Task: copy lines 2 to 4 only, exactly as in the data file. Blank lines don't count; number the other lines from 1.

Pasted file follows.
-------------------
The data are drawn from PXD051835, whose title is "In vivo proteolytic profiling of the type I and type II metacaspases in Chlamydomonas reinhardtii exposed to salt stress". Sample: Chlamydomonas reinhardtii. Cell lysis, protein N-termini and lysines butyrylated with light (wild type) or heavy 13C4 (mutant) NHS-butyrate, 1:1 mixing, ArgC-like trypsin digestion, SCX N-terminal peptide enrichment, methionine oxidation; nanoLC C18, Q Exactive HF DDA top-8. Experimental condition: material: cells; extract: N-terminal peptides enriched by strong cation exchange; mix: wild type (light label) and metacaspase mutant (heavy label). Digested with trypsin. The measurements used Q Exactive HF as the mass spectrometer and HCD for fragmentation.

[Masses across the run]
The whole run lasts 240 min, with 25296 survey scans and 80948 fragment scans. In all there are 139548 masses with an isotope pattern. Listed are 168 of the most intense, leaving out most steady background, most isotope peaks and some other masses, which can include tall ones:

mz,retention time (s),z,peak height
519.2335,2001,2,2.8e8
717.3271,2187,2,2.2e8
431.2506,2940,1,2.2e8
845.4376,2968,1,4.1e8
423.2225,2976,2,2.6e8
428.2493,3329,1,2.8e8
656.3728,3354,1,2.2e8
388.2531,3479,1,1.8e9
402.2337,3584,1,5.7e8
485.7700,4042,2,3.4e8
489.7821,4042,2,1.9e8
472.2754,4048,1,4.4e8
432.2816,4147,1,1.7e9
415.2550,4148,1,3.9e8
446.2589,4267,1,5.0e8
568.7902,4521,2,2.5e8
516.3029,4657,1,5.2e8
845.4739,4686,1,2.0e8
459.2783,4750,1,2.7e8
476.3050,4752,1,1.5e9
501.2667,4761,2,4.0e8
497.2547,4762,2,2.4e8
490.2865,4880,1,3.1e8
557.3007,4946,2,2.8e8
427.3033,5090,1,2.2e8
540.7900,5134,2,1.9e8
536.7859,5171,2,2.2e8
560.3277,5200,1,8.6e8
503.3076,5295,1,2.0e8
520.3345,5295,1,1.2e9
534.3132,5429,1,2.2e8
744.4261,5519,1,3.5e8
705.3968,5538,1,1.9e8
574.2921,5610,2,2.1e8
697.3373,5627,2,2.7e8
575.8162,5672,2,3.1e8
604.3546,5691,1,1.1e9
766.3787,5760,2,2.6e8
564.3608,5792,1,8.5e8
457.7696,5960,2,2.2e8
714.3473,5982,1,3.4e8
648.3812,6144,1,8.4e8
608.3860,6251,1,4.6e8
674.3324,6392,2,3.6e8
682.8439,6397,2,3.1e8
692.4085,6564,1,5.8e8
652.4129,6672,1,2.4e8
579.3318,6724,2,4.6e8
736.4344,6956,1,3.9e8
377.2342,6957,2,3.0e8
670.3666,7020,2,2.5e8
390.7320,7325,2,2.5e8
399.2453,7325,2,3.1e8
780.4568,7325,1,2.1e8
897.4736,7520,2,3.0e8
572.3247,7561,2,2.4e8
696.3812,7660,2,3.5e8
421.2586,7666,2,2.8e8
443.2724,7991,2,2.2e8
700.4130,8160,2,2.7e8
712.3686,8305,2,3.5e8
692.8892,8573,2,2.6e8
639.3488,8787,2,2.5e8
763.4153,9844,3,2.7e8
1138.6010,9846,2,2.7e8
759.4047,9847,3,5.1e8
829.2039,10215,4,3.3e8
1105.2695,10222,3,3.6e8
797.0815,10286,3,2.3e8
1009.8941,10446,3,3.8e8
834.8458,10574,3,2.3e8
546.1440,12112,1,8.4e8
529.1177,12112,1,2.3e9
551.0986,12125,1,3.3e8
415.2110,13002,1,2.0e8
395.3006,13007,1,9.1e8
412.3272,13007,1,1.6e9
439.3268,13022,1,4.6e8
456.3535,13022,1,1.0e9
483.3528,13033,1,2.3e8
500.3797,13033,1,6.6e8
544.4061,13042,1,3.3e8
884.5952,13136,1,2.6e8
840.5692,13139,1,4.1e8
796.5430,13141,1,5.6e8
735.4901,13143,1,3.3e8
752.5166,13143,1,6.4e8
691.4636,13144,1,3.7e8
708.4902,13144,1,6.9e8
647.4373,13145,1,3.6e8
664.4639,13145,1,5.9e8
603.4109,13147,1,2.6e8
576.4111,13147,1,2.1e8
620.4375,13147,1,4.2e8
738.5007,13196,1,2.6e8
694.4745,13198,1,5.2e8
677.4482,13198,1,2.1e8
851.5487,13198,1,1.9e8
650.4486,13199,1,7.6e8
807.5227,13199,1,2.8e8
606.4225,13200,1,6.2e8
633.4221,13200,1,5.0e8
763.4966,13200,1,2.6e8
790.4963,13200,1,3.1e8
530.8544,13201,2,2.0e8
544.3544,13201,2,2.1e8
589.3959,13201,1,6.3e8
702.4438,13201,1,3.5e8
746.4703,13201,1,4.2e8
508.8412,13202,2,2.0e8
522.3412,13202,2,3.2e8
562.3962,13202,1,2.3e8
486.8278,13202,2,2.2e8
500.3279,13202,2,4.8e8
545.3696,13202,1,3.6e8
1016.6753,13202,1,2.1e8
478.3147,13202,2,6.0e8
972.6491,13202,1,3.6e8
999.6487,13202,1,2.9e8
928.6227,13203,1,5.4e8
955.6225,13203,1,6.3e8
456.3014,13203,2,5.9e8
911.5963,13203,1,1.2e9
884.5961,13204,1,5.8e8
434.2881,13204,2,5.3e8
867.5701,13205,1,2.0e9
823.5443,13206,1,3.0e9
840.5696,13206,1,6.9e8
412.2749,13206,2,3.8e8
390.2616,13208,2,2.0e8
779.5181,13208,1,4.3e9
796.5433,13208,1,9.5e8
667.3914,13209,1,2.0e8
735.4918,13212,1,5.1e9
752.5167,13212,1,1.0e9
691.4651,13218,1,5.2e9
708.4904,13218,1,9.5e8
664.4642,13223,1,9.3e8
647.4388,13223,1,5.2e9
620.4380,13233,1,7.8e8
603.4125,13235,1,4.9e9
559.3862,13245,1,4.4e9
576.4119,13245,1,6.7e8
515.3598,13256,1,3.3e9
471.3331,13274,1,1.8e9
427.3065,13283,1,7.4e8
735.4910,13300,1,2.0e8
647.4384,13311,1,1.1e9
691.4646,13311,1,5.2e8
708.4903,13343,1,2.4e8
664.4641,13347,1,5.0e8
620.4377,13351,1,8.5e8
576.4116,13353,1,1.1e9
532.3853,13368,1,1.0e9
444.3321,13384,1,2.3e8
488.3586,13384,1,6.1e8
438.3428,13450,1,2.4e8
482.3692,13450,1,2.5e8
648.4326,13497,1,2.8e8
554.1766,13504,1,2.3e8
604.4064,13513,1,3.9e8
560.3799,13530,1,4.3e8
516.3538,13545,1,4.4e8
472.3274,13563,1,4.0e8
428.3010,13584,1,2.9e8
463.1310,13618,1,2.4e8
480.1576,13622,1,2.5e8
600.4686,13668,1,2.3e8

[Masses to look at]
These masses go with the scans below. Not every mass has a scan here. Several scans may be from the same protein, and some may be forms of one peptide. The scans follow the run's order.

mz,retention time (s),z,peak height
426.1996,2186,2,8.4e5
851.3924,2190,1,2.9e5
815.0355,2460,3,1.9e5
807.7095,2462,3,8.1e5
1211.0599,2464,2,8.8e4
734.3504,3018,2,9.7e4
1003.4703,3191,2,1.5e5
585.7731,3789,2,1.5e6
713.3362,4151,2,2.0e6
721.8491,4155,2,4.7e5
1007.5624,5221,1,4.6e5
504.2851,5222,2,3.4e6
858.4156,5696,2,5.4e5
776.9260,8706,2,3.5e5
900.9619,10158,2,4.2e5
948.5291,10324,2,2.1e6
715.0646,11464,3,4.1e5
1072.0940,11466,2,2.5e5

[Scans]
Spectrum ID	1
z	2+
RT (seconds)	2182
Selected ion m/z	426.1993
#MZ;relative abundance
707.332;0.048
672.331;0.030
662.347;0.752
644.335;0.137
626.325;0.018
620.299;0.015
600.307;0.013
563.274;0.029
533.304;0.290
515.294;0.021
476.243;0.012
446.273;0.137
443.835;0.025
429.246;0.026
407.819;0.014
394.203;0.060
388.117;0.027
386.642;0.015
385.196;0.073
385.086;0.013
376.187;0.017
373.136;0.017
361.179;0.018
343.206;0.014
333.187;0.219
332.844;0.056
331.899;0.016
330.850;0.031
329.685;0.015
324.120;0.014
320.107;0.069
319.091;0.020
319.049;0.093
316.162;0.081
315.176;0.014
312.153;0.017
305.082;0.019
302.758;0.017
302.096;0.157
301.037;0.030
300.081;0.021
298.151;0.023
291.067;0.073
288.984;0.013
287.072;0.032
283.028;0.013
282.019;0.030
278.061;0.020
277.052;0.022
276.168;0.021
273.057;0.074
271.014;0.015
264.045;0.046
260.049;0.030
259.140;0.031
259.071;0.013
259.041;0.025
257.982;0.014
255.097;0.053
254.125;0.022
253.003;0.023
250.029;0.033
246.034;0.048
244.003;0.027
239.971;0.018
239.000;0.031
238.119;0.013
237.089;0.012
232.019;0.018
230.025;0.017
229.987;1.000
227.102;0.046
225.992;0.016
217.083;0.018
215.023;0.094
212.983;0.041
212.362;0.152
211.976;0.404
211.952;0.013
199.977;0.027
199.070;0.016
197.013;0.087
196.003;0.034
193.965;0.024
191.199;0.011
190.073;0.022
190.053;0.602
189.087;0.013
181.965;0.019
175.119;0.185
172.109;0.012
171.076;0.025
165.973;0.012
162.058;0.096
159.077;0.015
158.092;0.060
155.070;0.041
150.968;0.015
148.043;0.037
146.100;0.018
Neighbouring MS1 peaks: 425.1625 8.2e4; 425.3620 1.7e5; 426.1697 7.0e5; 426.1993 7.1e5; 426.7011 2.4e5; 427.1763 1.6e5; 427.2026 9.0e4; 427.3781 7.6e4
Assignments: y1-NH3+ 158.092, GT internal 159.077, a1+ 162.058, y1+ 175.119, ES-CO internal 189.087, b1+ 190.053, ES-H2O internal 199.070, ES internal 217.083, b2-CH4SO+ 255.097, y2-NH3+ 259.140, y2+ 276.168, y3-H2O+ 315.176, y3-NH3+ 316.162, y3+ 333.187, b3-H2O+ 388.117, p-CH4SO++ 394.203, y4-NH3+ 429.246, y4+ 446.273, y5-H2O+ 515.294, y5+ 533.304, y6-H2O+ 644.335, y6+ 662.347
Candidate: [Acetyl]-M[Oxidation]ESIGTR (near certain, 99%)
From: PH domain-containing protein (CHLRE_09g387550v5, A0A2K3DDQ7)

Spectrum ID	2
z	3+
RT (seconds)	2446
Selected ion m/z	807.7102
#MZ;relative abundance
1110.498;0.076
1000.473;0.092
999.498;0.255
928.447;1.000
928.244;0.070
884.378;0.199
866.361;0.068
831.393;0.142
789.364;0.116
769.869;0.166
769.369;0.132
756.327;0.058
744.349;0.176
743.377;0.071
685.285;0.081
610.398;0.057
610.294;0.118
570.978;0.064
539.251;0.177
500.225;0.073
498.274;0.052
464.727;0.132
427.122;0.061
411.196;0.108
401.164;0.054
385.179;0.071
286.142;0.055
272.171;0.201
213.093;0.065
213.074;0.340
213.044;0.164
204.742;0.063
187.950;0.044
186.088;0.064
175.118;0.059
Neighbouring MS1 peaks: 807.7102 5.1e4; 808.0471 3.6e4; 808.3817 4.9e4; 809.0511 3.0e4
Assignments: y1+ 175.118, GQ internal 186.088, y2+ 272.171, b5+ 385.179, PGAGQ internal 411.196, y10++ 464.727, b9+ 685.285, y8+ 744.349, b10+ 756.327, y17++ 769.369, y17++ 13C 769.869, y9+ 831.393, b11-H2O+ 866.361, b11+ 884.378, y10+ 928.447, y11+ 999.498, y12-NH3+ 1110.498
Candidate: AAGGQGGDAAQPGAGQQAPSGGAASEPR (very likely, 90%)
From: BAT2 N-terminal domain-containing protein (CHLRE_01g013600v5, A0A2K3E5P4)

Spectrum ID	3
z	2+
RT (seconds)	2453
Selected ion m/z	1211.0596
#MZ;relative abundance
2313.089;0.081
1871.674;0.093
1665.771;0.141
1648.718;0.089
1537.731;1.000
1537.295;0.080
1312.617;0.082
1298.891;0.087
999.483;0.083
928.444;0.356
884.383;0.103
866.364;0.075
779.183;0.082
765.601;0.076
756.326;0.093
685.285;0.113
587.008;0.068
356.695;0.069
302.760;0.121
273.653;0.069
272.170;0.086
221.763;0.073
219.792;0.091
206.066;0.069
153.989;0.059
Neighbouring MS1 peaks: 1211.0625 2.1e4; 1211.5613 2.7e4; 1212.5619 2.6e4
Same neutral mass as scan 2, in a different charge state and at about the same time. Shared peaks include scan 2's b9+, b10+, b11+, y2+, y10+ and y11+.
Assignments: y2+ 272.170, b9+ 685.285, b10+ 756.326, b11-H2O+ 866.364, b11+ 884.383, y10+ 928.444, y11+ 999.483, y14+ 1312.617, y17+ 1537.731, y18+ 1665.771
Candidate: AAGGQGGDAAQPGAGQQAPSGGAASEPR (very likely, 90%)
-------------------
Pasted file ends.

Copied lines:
[Masses across the run]
The whole run lasts 240 min, with 25296 survey scans and 80948 fragment scans. In all there are 139548 masses with an isotope pattern. Listed are 168 of the most intense, leaving out most steady background, most isotope peaks and some other masses, which can include tall ones:

mz,retention time (s),z,peak height